Last edit by RNPATL on Mar 25, '04
  10. by   leslie :-D
    and another notable target is the use of restraints and assessments to reduce the uses of such. no matter how antiquated you find these regs to be, i cannot emphasize enough how important it is for you to know them, or have a basic understanding of them. these people take their jobs very seriously, so even if you disagree, please get into the habit of doing things the right way. i too, work at an excellent, deficiency-free facility and am extremely proud of the nsg staff i work with. but please believe me when i say that dph's rules/regs/expectations are nothing to be taken lightly.
  11. by   CRNAsoon
    Thank you all so much for sharing this information with me. Obviously, I have a long road ahead and a lot of research to get through. I want to practice nursing to the best of my abilities and I'm very concerned about the state regulations and the persons training me. As my signature states, I'll be graduating with a BSN in May, so I'm still actively learning. But almost 80% of what I see going on at this facility is not what I've been taught in school. Compound that with the mantra of "state's coming" and I'm torn. I'm fearful that I'm not being trained properly to begin with. I'm definitely going to make an appointment with the DON and research the agencies that everyone wrote about. Once again, thank you all so much.
  12. by   bargainhound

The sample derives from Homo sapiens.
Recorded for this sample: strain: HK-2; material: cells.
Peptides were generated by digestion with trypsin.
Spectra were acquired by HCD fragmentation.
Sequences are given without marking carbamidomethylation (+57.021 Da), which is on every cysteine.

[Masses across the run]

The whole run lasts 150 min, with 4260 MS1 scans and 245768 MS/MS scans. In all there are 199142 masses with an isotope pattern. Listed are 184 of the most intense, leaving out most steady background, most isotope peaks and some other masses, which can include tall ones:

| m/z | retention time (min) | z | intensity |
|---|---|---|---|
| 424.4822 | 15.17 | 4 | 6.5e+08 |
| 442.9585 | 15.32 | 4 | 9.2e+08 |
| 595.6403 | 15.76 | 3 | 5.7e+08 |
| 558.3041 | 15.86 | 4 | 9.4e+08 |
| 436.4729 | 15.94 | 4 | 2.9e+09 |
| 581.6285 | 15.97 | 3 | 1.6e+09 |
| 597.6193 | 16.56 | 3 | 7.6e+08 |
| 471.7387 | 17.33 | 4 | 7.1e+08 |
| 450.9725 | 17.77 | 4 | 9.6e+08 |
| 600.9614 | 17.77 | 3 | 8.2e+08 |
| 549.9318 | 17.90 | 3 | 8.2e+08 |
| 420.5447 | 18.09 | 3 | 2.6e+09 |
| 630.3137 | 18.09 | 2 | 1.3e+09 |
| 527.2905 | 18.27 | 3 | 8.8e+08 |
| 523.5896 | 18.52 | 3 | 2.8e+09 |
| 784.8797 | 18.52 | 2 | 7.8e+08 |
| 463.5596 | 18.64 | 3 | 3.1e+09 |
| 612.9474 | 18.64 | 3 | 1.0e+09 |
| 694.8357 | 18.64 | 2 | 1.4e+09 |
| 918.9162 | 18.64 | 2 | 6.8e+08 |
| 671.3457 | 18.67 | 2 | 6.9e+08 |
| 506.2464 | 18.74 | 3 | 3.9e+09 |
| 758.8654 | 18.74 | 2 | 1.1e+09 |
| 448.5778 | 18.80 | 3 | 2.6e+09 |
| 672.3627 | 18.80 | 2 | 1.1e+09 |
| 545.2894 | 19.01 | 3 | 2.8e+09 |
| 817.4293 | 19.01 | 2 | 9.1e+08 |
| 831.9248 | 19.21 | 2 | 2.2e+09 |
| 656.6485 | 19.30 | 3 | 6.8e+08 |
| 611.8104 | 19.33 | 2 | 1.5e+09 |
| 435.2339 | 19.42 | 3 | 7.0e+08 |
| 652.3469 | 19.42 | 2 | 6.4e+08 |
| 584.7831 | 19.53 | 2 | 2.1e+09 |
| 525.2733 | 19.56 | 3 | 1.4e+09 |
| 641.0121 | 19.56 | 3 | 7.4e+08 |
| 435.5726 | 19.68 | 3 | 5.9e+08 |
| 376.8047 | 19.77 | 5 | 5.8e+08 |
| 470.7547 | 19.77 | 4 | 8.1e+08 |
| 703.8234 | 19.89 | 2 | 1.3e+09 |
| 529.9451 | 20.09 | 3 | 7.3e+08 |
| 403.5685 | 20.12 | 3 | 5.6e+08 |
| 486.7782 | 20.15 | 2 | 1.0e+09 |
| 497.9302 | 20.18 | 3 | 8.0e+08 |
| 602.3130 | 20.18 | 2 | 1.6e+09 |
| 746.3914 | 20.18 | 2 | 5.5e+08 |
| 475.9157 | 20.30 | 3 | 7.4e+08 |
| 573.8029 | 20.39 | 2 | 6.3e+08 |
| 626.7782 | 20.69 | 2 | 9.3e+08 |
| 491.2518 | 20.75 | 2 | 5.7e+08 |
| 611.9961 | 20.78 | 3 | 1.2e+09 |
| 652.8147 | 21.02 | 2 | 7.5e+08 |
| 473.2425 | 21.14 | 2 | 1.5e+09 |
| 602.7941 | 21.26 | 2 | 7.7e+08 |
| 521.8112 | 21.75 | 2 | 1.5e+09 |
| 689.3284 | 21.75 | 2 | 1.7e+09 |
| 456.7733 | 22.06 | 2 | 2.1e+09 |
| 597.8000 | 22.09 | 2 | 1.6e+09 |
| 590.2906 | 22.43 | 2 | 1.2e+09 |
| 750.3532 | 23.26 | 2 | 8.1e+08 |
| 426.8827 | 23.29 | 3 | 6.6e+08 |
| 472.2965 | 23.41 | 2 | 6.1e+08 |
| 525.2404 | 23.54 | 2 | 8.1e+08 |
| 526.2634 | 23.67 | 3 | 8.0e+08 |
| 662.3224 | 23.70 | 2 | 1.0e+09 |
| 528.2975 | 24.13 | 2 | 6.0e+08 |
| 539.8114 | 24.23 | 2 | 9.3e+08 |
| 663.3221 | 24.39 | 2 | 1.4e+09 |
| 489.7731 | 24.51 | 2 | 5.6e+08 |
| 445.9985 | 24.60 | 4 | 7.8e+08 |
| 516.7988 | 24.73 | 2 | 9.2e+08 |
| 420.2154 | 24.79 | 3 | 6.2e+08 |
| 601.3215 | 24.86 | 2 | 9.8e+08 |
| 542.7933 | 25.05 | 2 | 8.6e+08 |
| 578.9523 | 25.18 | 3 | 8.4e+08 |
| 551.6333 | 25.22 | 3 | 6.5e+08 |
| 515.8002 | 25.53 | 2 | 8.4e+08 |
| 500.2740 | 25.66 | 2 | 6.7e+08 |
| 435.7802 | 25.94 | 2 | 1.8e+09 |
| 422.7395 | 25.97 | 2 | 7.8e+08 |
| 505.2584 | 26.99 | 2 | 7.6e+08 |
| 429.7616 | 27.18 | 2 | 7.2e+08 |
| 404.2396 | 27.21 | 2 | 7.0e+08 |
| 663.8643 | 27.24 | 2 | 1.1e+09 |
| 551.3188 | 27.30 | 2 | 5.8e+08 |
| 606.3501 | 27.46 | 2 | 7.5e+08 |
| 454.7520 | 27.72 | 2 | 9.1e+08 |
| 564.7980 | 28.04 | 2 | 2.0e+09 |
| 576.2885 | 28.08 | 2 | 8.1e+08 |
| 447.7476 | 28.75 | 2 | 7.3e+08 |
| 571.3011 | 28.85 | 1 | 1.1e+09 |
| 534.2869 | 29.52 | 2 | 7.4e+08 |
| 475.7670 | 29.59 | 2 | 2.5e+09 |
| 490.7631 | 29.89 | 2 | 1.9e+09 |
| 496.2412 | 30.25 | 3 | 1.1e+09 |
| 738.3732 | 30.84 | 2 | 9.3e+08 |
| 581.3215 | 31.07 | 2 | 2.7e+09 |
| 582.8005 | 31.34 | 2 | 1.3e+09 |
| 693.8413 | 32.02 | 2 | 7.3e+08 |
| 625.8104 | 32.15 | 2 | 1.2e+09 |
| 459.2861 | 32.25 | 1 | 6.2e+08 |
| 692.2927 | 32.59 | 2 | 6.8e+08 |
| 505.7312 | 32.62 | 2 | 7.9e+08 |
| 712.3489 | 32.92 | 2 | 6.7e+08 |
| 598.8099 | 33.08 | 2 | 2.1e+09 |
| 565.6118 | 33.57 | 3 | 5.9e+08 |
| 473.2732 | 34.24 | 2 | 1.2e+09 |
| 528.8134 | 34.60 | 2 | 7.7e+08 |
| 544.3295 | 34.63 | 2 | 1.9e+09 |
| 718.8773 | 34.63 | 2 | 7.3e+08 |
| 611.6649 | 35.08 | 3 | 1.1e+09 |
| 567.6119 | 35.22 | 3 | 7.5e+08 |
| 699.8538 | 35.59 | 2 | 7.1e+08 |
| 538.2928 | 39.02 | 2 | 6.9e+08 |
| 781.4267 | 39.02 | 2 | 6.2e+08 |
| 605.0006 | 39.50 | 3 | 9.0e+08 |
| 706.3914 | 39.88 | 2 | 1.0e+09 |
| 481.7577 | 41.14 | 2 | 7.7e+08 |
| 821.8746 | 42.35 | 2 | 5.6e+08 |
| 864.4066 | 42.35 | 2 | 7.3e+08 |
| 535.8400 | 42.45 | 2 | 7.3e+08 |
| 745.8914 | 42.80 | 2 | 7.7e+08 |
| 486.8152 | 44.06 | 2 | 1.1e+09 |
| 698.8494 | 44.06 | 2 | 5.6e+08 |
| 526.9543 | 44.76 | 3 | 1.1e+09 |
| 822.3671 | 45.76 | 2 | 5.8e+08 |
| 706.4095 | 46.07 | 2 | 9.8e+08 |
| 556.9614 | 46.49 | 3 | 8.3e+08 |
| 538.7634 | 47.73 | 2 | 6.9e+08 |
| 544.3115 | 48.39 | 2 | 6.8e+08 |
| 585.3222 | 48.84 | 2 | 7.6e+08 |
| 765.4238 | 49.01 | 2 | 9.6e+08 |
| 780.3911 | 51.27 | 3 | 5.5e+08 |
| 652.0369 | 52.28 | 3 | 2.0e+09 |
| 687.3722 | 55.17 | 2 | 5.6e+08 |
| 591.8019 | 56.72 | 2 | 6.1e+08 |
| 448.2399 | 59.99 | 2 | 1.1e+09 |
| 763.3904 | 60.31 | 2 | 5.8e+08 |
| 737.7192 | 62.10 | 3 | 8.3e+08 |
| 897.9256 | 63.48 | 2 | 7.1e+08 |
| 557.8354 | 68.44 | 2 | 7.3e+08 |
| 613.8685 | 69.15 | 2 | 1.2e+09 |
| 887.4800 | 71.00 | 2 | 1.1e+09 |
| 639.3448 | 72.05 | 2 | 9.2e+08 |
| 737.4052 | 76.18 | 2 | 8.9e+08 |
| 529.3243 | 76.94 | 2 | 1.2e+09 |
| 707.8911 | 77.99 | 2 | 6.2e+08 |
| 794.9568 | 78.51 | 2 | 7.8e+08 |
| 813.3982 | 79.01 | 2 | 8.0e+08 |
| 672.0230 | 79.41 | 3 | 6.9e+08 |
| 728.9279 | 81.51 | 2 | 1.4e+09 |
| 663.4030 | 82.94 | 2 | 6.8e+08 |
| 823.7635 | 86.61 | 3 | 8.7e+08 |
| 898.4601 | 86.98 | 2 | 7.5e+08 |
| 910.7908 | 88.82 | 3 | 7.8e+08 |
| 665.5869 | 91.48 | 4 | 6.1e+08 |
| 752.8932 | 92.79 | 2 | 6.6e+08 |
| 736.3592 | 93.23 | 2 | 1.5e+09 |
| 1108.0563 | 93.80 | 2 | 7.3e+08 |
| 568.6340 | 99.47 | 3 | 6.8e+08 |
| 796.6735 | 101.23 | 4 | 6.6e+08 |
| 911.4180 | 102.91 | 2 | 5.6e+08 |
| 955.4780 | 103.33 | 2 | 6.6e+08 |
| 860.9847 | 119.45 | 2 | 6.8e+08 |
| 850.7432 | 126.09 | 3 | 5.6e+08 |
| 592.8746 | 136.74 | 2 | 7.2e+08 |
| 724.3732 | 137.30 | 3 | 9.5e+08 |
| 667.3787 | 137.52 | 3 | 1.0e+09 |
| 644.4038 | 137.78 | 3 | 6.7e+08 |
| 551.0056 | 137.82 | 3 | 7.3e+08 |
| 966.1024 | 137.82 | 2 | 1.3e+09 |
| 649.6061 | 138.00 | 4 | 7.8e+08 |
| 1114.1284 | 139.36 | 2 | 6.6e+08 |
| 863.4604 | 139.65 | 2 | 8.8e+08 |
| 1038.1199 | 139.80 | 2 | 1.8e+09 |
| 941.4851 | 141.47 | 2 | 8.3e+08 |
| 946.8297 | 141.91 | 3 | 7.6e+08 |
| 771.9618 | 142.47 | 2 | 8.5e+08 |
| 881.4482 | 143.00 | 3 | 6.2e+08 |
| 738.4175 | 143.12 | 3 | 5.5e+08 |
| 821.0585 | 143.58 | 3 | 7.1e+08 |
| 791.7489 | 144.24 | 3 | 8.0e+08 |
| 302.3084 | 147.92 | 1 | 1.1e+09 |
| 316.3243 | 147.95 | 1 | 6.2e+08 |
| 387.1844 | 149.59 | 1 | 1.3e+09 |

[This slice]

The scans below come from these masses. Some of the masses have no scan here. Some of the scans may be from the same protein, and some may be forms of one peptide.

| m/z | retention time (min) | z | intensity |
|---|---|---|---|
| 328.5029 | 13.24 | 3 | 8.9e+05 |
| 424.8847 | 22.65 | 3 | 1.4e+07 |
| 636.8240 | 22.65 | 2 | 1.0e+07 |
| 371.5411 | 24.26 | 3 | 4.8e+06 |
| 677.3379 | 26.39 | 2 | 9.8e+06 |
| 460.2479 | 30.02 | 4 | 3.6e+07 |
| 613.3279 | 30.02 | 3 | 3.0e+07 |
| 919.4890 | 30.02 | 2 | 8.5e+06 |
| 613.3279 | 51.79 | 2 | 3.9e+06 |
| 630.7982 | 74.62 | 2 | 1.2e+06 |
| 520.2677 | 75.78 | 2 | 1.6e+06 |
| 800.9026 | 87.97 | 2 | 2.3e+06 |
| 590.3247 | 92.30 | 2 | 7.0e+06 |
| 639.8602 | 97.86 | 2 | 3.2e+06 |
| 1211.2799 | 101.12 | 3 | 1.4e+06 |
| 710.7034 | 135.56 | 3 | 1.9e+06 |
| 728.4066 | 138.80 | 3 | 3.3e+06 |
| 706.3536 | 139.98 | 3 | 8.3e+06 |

To get appropriate training for your goal career,you will have to get out of the nursing home.
  13. by   jyoung1950
    In all the years I've practiced clinically, I've never understood what the big problem was with just following the rules in the first place -- Best wishes for your new position![/QUOTE]

    On the one hand, I am glad that things were set in place to make life more comfortable for the poor souls who have to go to a nursing home.

    However, I find that some rules are contradictory.

    For example, it is my understanding that (at least in my state - PA), some years ago, it was decided that patients should not be segregated because of their different infirmaties.

    So Alzheimer's and dementia residents were roomed with mentally alert but physically incapacitated residents.

    I'm a CNA and I have to say that, to me, that is abuse of the mentally alert. How would you like to have to room with someone who yells or cries constantly day in and day out. How would you like to room with someone who is free to wander into your area and go through your things and take them and not be able to do anything about it?

    My dad's in the nursing home I work in and for some 5-6 months had to bear with a guy who sporadically all night long. I wonder if the stress of this caused him to have more TIA's.

    I won't mistreat someone with Alzheimers or dementia ever but to put them with the mentally alert under the guise of patient dignity???? Come on, get real. What about the dignity and welfare of the ones who have to put up with them?
  14. by   CRNAsoon
    Quote from bargainhound
    To get appropriate training for your goal career,you will have to get out of the nursing home.
    I believe you are correct, bargainhound. I'm learning all the wrong things, all the time. It's very discouraging. Unfortunately, for the residents at this facility, I will be leaving after graduation in order to move to Cardiothoracic ICU. I just feel awful, but it's difficult to be the beam of light in this type of work environment.